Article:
Can you imagine a world where the Department of Homeland Security, the National Security Agency, the FBI, Interpol, Los Alamos National Laboratory, the U.S. military, and the state police forces of all 50 states combine to keep you under constant surveillance? Guess what — you're living in it.
As part of our ongoing effort to expose the tools and tactics being used by the federal government in the expansion of the surveillance state, The New American recently reported on a project sponsored by Defense Advanced Research Projects Agency (DARPA) “to invent new approaches to the identification of people, places, things and activities from still or moving defense and open-source imagery.”
In an update on the progress being made, DARPA described several concepts being worked on by six teams of researchers chosen to live and labor in the “DARPA Innovation House,” located somewhere near George Mason University in Virginia.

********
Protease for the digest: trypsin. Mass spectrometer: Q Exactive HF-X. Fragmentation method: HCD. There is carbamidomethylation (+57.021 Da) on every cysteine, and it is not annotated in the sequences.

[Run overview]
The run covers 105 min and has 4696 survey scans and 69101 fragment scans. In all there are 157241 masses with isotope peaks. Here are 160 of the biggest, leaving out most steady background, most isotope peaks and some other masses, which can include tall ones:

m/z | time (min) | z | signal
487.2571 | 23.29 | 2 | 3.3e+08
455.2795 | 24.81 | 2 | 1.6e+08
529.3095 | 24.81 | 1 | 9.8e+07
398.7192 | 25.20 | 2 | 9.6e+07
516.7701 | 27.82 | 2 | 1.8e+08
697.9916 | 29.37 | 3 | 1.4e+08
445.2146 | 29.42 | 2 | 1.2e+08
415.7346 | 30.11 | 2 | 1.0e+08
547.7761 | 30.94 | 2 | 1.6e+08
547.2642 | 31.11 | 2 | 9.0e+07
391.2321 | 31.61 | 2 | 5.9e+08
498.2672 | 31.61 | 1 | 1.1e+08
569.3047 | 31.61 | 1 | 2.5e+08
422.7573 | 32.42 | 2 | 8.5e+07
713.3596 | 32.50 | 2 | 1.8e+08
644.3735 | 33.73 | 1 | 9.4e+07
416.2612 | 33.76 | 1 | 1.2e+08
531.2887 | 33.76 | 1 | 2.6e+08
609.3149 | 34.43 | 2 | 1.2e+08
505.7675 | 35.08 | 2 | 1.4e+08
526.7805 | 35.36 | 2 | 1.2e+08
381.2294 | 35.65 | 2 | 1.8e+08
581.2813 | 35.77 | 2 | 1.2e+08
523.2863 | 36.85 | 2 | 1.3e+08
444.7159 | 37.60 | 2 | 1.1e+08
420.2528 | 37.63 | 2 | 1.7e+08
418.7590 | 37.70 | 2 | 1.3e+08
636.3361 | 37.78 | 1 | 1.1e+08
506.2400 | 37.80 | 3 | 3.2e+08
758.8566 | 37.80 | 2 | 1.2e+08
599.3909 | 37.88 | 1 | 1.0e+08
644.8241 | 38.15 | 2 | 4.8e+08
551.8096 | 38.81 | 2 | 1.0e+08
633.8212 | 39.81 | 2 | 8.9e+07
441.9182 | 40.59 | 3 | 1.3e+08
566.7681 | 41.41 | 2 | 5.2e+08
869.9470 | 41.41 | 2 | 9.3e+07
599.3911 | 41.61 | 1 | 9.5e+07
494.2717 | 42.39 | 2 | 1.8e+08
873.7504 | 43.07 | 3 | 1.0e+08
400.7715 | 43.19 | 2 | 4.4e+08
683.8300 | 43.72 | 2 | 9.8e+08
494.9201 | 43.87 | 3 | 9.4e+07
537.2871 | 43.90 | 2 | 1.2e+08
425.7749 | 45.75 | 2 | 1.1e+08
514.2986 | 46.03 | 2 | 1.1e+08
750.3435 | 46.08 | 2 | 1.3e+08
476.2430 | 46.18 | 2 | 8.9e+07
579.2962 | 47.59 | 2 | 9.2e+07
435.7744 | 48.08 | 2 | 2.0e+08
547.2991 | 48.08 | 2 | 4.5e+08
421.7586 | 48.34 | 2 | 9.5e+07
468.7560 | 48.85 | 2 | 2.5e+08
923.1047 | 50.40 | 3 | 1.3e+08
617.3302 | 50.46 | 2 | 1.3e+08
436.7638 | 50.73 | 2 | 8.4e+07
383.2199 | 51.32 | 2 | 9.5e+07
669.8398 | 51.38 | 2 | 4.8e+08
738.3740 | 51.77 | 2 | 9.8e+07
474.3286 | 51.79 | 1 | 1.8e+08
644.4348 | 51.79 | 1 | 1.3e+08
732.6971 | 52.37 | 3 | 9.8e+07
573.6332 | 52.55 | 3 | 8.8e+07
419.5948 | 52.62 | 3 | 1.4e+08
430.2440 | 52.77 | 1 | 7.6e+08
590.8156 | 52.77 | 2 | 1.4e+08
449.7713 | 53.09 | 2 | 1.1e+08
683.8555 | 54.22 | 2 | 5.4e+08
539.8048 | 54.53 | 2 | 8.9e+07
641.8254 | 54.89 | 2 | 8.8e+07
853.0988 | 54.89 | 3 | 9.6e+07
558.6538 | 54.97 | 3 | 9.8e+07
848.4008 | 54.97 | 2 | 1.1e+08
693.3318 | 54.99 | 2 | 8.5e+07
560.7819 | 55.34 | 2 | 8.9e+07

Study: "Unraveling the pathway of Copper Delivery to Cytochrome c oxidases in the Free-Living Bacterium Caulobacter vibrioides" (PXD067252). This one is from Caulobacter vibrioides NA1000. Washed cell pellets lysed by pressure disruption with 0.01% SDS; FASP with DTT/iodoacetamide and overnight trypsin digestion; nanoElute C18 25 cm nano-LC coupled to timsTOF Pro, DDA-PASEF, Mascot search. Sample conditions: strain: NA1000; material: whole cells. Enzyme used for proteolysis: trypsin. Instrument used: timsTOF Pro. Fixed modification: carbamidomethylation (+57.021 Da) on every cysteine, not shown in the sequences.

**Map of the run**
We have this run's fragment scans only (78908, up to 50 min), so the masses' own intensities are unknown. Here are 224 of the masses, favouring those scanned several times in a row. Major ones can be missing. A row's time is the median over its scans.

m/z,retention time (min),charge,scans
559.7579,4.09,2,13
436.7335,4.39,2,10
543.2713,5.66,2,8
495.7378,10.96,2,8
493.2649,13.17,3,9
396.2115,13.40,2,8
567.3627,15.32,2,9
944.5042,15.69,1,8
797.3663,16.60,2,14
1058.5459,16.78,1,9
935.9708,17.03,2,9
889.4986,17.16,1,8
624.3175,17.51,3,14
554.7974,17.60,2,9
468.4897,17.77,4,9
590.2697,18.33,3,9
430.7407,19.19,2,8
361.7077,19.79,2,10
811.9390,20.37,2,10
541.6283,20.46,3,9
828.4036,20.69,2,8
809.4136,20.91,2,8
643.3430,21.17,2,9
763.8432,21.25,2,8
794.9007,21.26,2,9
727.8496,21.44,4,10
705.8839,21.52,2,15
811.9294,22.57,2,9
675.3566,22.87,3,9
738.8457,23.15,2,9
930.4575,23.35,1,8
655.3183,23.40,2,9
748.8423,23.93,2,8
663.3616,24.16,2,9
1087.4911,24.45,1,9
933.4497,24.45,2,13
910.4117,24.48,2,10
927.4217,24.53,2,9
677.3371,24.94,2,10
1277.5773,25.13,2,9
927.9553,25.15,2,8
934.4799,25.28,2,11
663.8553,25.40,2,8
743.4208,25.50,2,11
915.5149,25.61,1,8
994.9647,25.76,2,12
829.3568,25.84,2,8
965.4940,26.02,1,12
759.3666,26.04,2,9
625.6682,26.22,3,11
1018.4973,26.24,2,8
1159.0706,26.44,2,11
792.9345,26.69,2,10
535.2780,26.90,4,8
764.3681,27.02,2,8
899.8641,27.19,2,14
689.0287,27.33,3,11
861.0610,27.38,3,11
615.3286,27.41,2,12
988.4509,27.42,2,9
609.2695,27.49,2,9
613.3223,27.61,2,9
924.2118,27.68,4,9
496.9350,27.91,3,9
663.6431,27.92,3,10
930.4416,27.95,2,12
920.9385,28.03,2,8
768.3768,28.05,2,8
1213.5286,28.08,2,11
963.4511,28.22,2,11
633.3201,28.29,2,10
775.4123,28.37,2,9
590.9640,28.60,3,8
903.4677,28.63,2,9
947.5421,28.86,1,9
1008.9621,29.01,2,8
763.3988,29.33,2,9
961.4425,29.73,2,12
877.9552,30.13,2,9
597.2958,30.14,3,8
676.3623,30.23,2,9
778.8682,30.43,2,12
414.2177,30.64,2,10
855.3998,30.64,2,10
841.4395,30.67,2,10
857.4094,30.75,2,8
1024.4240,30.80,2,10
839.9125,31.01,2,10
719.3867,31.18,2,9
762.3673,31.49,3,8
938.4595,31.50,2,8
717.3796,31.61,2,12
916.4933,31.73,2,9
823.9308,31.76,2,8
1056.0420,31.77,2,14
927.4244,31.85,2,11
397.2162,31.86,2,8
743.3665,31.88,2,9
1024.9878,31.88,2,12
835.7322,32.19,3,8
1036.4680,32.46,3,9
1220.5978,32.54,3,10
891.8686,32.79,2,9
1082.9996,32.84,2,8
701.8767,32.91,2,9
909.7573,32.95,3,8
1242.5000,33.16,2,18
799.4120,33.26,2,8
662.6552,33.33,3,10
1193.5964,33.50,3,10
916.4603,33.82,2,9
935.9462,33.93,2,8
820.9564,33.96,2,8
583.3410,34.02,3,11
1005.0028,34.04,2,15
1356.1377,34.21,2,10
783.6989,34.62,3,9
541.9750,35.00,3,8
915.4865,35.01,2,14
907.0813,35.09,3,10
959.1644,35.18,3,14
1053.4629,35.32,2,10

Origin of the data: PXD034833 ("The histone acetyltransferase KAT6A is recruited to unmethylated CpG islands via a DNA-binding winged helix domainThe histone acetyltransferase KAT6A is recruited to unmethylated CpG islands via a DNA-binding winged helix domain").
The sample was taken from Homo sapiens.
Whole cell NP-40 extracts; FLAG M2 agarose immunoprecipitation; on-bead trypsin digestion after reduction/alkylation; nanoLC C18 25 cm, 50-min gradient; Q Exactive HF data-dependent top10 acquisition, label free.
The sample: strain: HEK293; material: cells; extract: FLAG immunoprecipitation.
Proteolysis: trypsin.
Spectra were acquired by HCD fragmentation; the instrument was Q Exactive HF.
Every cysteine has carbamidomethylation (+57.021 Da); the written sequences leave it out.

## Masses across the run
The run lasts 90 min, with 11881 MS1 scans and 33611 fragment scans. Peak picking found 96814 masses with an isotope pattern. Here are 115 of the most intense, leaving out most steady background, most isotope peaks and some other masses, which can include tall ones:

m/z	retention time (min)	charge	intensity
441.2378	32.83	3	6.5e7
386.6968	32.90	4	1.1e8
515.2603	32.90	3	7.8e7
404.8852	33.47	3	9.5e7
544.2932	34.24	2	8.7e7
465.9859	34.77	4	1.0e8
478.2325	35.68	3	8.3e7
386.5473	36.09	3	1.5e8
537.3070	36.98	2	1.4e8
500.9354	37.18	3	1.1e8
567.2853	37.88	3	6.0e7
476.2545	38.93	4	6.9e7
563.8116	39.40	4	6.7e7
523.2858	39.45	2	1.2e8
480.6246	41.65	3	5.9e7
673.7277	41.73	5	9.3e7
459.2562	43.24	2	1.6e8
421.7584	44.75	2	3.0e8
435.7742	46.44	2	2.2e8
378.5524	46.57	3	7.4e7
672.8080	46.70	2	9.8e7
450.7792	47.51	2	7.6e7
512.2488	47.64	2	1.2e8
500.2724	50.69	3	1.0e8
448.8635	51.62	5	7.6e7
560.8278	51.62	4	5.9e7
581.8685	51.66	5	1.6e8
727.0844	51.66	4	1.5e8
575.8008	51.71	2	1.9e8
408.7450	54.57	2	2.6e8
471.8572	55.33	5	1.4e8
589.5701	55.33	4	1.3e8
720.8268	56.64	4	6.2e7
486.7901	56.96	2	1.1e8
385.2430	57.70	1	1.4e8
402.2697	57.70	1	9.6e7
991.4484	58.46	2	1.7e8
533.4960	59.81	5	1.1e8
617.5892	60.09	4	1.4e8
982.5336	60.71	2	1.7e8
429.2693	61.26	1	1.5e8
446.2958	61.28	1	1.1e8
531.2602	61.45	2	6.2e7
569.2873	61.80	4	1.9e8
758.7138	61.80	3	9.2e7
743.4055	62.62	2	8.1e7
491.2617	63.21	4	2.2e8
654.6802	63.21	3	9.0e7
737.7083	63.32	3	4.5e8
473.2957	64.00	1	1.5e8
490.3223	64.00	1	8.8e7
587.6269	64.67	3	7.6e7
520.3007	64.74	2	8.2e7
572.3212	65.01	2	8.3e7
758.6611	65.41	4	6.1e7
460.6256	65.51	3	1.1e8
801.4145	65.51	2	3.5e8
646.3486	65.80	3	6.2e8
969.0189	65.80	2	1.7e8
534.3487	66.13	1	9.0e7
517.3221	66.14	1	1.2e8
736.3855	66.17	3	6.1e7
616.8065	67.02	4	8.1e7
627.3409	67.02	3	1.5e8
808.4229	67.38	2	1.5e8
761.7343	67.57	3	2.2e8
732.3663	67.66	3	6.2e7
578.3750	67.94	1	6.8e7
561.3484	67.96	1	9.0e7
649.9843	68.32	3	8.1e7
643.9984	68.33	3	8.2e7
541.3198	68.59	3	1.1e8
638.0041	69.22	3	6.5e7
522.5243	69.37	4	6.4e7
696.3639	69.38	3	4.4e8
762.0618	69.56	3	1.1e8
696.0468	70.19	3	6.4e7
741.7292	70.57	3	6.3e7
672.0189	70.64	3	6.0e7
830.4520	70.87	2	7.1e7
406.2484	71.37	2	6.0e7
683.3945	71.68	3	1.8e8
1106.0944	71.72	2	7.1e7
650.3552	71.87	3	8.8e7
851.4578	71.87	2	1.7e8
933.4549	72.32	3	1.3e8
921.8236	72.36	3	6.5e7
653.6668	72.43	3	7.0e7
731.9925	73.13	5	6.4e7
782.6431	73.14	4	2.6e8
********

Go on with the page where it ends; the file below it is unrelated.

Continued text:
While the descriptions of the projects provided by DARPA spokesman Mike Geertsen were brief, greater detail of the technologies was discovered by The New American.
The first of the projects reportedly being cooked up in the DARPA test kitchens is called PetaVision. The DARPA statement describes PetaVision as one of the “Multi-Modal Approaches to Real-Time Video Analysis. Biologically-inspired, hierarchical neural networks to detect objects of interest in streaming video by combining texture/color, shape and motion/depth cues.”
While that summary is admittedly vague, a website maintained by the Los Alamos National Laboratory (LANL) provides a bit more information not only on the technology, but why the federal government might find it useful in its quest to place every American under constant surveillance and to identify potential “domestic terrorists”:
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